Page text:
MIAMI BEACH — A dog trotting around South Beach dressed as a 1920s flapper doesn’t seem entirely improbable. If you’re going to see a dog tarted up like a canine Norma Talmadge in a red satin fringe dress adorned with a sequined chevron pattern, it’s most likely going to be in this Miami enclave.
But when I spotted another dog dressed like a 1930s gangster, I knew it probably wasn’t a coincidence. I rounded the corner onto Ocean Drive, and suddenly it was 1937. It looked like a live-action F. Scott Fitzgerald novel, except there was a klatch of drag queens serving brunch at a restaurant in the distance. I don’t recall a drag queen chapter in “Tender Is the Night.”
Unbeknownst to me, it was Miami’s Art Deco Weekend, an annual extravaganza celebrating the city’s pastel 1930s architectural salad days. There were vintage cars, 1930s music and dancing, the aforementioned Bark Deco dog show, retro cocktails, and even a Miss Art Deco Beauty Pageant. But first and foremost there were architecture tours. The 41st edition of Art Deco Weekend is taking place this week.
Since I had missed the Bark Deco dog show, I decided an architectural tour was the next best thing. Also, the weekend was intended to be about architecture, not dogs.
I’ve always looked upon the Necco Wafer-hued Art Deco buildings in Miami the same way I had seen the palm trees and the beach. These are things that had always been here, and they likely always will be, as long as the rising oceans allow for it. But I quickly learned on my tour that the city’s Art Deco heritage was in peril when the area fell out of favor among posh travelers in the 1960s and was nearly razed in order to create a new destination that would have been designed to look like Venice. Yes, the Venice in Italy. Had the Venice re-creation come to pass, I suspect the canals would have quickly filled tourist-hungry alligators.
In order to understand how Miami became an Art Deco epicenter, it’s time for a history lesson. Please put your phone down and pay attention. It all began with a hurricane in 1926. Jeff Donnelly, a historian with the Miami Design Preservation League, explained that the hurricane (they weren’t given names at the time) wiped out many of the buildings in the city. South Beach was a blank slate. It stayed blank because the Great Depression hit a short time later and rebuilding South Beach sunk low on the list of national priorities.
But by the mid-1930s, land was plentiful and cheap and a building boom was underway. The boom happily coincided with the arrival of the Art Deco movement in the United States. Miami’s version of Art Deco architecture lacked the luxurious materials of buildings found in Paris and New York. It was adapted into something more suitable for the tropics: Stucco on cinderblock.
“They really couldn’t afford the pricey materials. It was essentially cinderblock buildings with decorative elements that mimicked the Art Deco features,” Donnelly said.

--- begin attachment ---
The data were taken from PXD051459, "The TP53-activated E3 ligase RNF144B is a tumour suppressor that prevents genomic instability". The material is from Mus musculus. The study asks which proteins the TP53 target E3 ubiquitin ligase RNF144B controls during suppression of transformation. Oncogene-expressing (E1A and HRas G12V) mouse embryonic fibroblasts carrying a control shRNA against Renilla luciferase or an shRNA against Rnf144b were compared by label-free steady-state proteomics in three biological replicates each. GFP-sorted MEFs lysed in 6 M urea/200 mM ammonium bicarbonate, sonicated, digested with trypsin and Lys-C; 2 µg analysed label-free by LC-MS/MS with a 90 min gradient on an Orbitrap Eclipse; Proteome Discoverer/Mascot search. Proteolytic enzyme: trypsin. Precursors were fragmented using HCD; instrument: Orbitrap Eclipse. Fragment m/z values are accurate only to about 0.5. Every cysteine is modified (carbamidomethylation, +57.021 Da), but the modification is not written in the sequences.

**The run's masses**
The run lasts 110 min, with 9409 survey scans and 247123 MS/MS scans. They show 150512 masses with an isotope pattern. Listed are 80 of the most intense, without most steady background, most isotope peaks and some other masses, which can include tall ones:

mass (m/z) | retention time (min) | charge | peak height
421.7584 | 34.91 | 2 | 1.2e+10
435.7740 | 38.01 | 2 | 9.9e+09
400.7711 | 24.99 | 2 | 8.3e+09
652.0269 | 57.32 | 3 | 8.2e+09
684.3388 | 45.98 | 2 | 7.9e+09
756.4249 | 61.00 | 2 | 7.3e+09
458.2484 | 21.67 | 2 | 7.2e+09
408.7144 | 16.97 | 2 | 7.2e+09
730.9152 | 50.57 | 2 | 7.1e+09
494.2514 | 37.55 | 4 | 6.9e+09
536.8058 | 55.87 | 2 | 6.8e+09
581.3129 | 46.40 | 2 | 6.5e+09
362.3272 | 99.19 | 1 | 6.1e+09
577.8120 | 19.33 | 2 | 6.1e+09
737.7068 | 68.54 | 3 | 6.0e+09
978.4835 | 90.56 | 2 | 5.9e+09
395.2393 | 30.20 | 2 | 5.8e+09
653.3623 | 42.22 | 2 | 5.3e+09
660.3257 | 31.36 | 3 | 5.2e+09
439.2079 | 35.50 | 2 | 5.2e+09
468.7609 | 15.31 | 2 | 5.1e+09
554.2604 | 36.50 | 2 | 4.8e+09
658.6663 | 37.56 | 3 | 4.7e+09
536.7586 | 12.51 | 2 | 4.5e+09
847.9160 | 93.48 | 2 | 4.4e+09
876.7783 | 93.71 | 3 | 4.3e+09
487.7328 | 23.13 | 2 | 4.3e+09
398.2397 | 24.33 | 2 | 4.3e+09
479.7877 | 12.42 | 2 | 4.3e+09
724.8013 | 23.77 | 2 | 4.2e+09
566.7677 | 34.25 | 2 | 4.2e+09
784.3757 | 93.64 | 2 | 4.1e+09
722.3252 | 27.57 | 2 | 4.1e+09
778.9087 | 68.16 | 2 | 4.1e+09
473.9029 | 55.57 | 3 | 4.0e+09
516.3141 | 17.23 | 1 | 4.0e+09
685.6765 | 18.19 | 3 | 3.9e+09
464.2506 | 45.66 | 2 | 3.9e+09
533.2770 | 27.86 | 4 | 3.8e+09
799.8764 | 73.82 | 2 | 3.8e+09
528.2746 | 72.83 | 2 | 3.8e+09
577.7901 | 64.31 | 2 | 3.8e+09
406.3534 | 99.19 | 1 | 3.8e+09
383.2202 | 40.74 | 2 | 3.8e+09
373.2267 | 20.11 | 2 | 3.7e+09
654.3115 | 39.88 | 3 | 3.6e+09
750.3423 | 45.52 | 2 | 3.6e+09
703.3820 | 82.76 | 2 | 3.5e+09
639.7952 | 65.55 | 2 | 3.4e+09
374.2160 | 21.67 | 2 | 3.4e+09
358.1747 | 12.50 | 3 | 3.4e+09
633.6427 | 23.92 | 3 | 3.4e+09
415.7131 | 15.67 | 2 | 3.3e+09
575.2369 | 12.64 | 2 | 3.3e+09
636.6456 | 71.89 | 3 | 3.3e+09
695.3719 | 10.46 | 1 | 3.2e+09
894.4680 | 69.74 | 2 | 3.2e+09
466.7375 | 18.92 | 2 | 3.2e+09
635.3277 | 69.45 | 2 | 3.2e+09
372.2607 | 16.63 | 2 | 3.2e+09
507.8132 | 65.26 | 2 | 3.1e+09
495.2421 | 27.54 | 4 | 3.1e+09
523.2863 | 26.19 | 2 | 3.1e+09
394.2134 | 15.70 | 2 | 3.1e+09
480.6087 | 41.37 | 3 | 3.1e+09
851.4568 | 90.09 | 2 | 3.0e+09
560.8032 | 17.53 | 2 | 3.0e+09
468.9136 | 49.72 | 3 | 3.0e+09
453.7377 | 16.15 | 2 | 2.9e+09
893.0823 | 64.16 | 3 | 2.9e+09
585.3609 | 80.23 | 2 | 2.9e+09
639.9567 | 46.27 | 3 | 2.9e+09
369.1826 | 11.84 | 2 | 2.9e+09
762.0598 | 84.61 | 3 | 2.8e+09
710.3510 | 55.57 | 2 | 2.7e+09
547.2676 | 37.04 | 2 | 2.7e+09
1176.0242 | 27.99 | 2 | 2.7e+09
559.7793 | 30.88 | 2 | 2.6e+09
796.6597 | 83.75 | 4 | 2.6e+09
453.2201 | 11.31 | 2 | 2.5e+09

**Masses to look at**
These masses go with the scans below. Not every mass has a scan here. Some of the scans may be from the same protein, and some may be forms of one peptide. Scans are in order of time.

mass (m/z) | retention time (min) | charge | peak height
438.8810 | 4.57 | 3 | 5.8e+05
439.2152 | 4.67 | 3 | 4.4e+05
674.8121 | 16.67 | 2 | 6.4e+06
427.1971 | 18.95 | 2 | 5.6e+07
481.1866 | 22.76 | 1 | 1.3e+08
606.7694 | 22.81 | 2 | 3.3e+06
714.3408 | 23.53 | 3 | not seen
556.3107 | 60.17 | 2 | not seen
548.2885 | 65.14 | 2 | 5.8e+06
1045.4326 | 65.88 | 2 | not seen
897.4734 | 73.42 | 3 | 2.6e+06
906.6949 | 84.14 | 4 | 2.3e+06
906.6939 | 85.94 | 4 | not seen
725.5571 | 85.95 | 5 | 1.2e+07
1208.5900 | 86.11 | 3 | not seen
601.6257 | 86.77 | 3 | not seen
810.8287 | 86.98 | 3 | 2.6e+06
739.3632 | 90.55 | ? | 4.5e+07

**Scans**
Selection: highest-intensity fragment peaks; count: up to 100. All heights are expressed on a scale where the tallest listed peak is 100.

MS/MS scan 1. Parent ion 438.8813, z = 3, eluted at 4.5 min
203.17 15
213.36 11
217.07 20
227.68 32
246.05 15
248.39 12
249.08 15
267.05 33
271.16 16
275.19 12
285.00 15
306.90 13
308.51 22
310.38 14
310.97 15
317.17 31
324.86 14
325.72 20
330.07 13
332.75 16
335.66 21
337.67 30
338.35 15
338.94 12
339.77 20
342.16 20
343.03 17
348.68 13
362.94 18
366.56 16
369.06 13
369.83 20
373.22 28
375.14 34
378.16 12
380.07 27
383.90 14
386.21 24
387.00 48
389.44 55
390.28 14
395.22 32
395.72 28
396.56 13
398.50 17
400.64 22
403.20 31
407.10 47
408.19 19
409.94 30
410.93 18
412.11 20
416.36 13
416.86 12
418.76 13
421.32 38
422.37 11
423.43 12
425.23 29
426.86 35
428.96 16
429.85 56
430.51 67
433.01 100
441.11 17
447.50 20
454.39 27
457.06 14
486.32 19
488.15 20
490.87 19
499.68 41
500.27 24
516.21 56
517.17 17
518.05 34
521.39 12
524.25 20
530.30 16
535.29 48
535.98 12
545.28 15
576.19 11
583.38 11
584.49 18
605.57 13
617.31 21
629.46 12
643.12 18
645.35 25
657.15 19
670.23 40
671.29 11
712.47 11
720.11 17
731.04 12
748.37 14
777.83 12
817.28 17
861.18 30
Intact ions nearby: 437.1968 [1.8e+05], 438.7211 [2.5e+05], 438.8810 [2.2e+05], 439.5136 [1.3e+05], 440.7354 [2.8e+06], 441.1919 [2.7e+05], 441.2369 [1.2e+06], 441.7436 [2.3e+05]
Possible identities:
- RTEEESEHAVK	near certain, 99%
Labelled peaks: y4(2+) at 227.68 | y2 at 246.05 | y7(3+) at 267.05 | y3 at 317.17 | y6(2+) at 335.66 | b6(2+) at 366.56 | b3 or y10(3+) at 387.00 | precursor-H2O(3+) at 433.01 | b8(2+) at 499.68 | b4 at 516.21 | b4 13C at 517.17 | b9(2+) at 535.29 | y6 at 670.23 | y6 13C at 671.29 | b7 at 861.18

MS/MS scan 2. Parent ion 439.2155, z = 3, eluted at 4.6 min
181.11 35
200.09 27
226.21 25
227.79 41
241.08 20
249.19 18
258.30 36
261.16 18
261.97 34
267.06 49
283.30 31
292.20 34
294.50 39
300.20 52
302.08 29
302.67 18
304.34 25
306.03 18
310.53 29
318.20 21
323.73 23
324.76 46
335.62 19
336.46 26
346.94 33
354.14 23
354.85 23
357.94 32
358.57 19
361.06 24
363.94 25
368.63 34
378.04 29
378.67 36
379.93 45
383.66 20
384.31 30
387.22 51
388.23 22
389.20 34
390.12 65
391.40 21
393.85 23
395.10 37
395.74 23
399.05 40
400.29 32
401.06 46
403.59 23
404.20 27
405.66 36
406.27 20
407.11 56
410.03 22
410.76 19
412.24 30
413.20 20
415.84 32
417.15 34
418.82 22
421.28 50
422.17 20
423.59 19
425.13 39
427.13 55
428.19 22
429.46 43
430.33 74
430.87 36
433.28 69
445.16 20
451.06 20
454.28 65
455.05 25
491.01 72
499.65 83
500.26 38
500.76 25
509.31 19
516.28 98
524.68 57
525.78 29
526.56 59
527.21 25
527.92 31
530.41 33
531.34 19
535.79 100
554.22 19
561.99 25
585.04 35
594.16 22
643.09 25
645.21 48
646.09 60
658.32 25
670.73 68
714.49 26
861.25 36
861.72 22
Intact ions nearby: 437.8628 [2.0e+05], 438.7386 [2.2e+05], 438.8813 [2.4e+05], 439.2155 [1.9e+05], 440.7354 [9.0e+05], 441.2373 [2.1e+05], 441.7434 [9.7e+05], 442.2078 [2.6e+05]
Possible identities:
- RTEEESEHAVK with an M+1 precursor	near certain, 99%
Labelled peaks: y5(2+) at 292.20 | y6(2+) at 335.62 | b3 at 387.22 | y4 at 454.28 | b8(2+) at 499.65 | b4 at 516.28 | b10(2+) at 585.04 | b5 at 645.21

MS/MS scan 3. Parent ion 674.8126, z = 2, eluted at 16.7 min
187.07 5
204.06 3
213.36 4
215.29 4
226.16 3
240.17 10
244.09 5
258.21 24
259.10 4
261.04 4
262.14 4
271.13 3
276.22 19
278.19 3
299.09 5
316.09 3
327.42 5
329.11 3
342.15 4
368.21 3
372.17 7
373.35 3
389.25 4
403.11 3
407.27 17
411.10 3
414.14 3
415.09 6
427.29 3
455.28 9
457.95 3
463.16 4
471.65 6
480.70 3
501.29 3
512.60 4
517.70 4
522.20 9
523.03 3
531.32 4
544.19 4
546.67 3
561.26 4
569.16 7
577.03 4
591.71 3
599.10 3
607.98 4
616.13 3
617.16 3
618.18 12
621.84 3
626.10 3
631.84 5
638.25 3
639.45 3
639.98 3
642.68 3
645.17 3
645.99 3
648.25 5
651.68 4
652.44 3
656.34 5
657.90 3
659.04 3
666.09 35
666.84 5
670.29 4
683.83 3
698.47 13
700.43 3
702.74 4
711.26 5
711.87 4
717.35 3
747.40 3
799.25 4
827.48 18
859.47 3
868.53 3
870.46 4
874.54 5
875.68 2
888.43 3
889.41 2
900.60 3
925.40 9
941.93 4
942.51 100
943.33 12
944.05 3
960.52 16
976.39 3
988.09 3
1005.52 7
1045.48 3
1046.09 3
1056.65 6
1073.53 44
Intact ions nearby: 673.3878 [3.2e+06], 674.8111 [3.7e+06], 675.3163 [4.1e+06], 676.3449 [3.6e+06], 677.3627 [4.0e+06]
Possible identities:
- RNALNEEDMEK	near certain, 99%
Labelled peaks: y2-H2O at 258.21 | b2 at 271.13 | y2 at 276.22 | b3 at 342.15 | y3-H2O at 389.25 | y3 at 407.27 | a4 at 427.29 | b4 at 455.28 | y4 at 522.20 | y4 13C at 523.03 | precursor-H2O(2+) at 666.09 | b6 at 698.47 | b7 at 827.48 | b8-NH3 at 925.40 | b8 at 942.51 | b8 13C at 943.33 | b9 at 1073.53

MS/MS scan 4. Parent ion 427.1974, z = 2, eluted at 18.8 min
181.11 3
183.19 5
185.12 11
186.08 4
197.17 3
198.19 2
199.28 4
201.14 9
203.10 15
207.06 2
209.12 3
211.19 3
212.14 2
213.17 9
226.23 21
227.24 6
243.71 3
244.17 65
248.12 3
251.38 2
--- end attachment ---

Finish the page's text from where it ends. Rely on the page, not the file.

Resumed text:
These buildings kept the symmetry, rounded corners, sleek exteriors, and the uncluttered, forward-looking dynamic of the style. It was the future, through the eyes of Miami.
The building boom continued up through US involvement in World War II, and the result was 1,200 Art Deco buildings in one square mile, the highest concentration of Art Deco buildings in the world. Collins Avenue and Ocean Drive were architecturally adhesive and impossibly modern. Glitzy hotels and nightclubs were everywhere. America’s winter playground was a pastel paradise.
This should have been a source of continuing pride. But, according to Mary Barron Stofik’s book “Saving South Beach,” the area was considered blighted by 1966.
“The tourists had discovered new destinations,” she wrote. “South Beach, along with its population of elderly Jews became largely ignored except during election years. It became tired, shabby, and its new nickname was God’s waiting room.”
The once glorious hotels had become threadbare, run-down homes for bubbes and zaydees. They were in disrepair and in danger of being demolished for cookie-cutter high-rises, Miami-meets-Venice neighborhoods, and goodness knows what else. When the drug cartels took over the neighborhood, residents avoided it.
“South Beach was literally a dump. It was empty and forgotten,” said Christine Michaels, owner of Art Deco Tours. “This attracted developers to demolish these buildings at a time when there was little to no appreciation for preservation in 50-year-old buildings. Protecting these buildings was more than just about saving concrete structures. It was about preserving history, art, and design.”
Donnelly recalled that even during the heady days of “Miami Vice” in the mid-1980s, people were still avoiding South Beach.
The were many who came to the aid of South Beach, but its savior was a visionary named Barbara Capitman. She founded the Miami Design Preservation League in the late 1970s to help save the Art Deco District. She passed away in 1990. Without her, I would not have seen dogs dressed as flappers or hundreds of amazing Art Deco buildings the day I stumbled into Art Deco Weekend.
Thanks to the efforts of the Miami Design Preservation League, there are high design hotels along Collins, such as the Delano, the Raleigh, or the National. Ocean Drive is a beautiful, vibrant beachfront time capsule.
You don’t have to wait until Art Deco Weekend to learn about all of these buildings. The Preservation League offers several tours a week, as does Art Deco Tours. I came away with a new appreciation for South Beach after my tour. I was also thankful that South Beach was never turned into an imitation of Venice because I suspect instead of spending the weekend enjoying architecture, I would have spent the weekend in a gondola fighting off canals full of alligators with a stick.Christopher Muther can be reached at firstname.lastname@example.org. Follow him on Twitter @Chris_Mutherand on Instagram @Chris_Muther.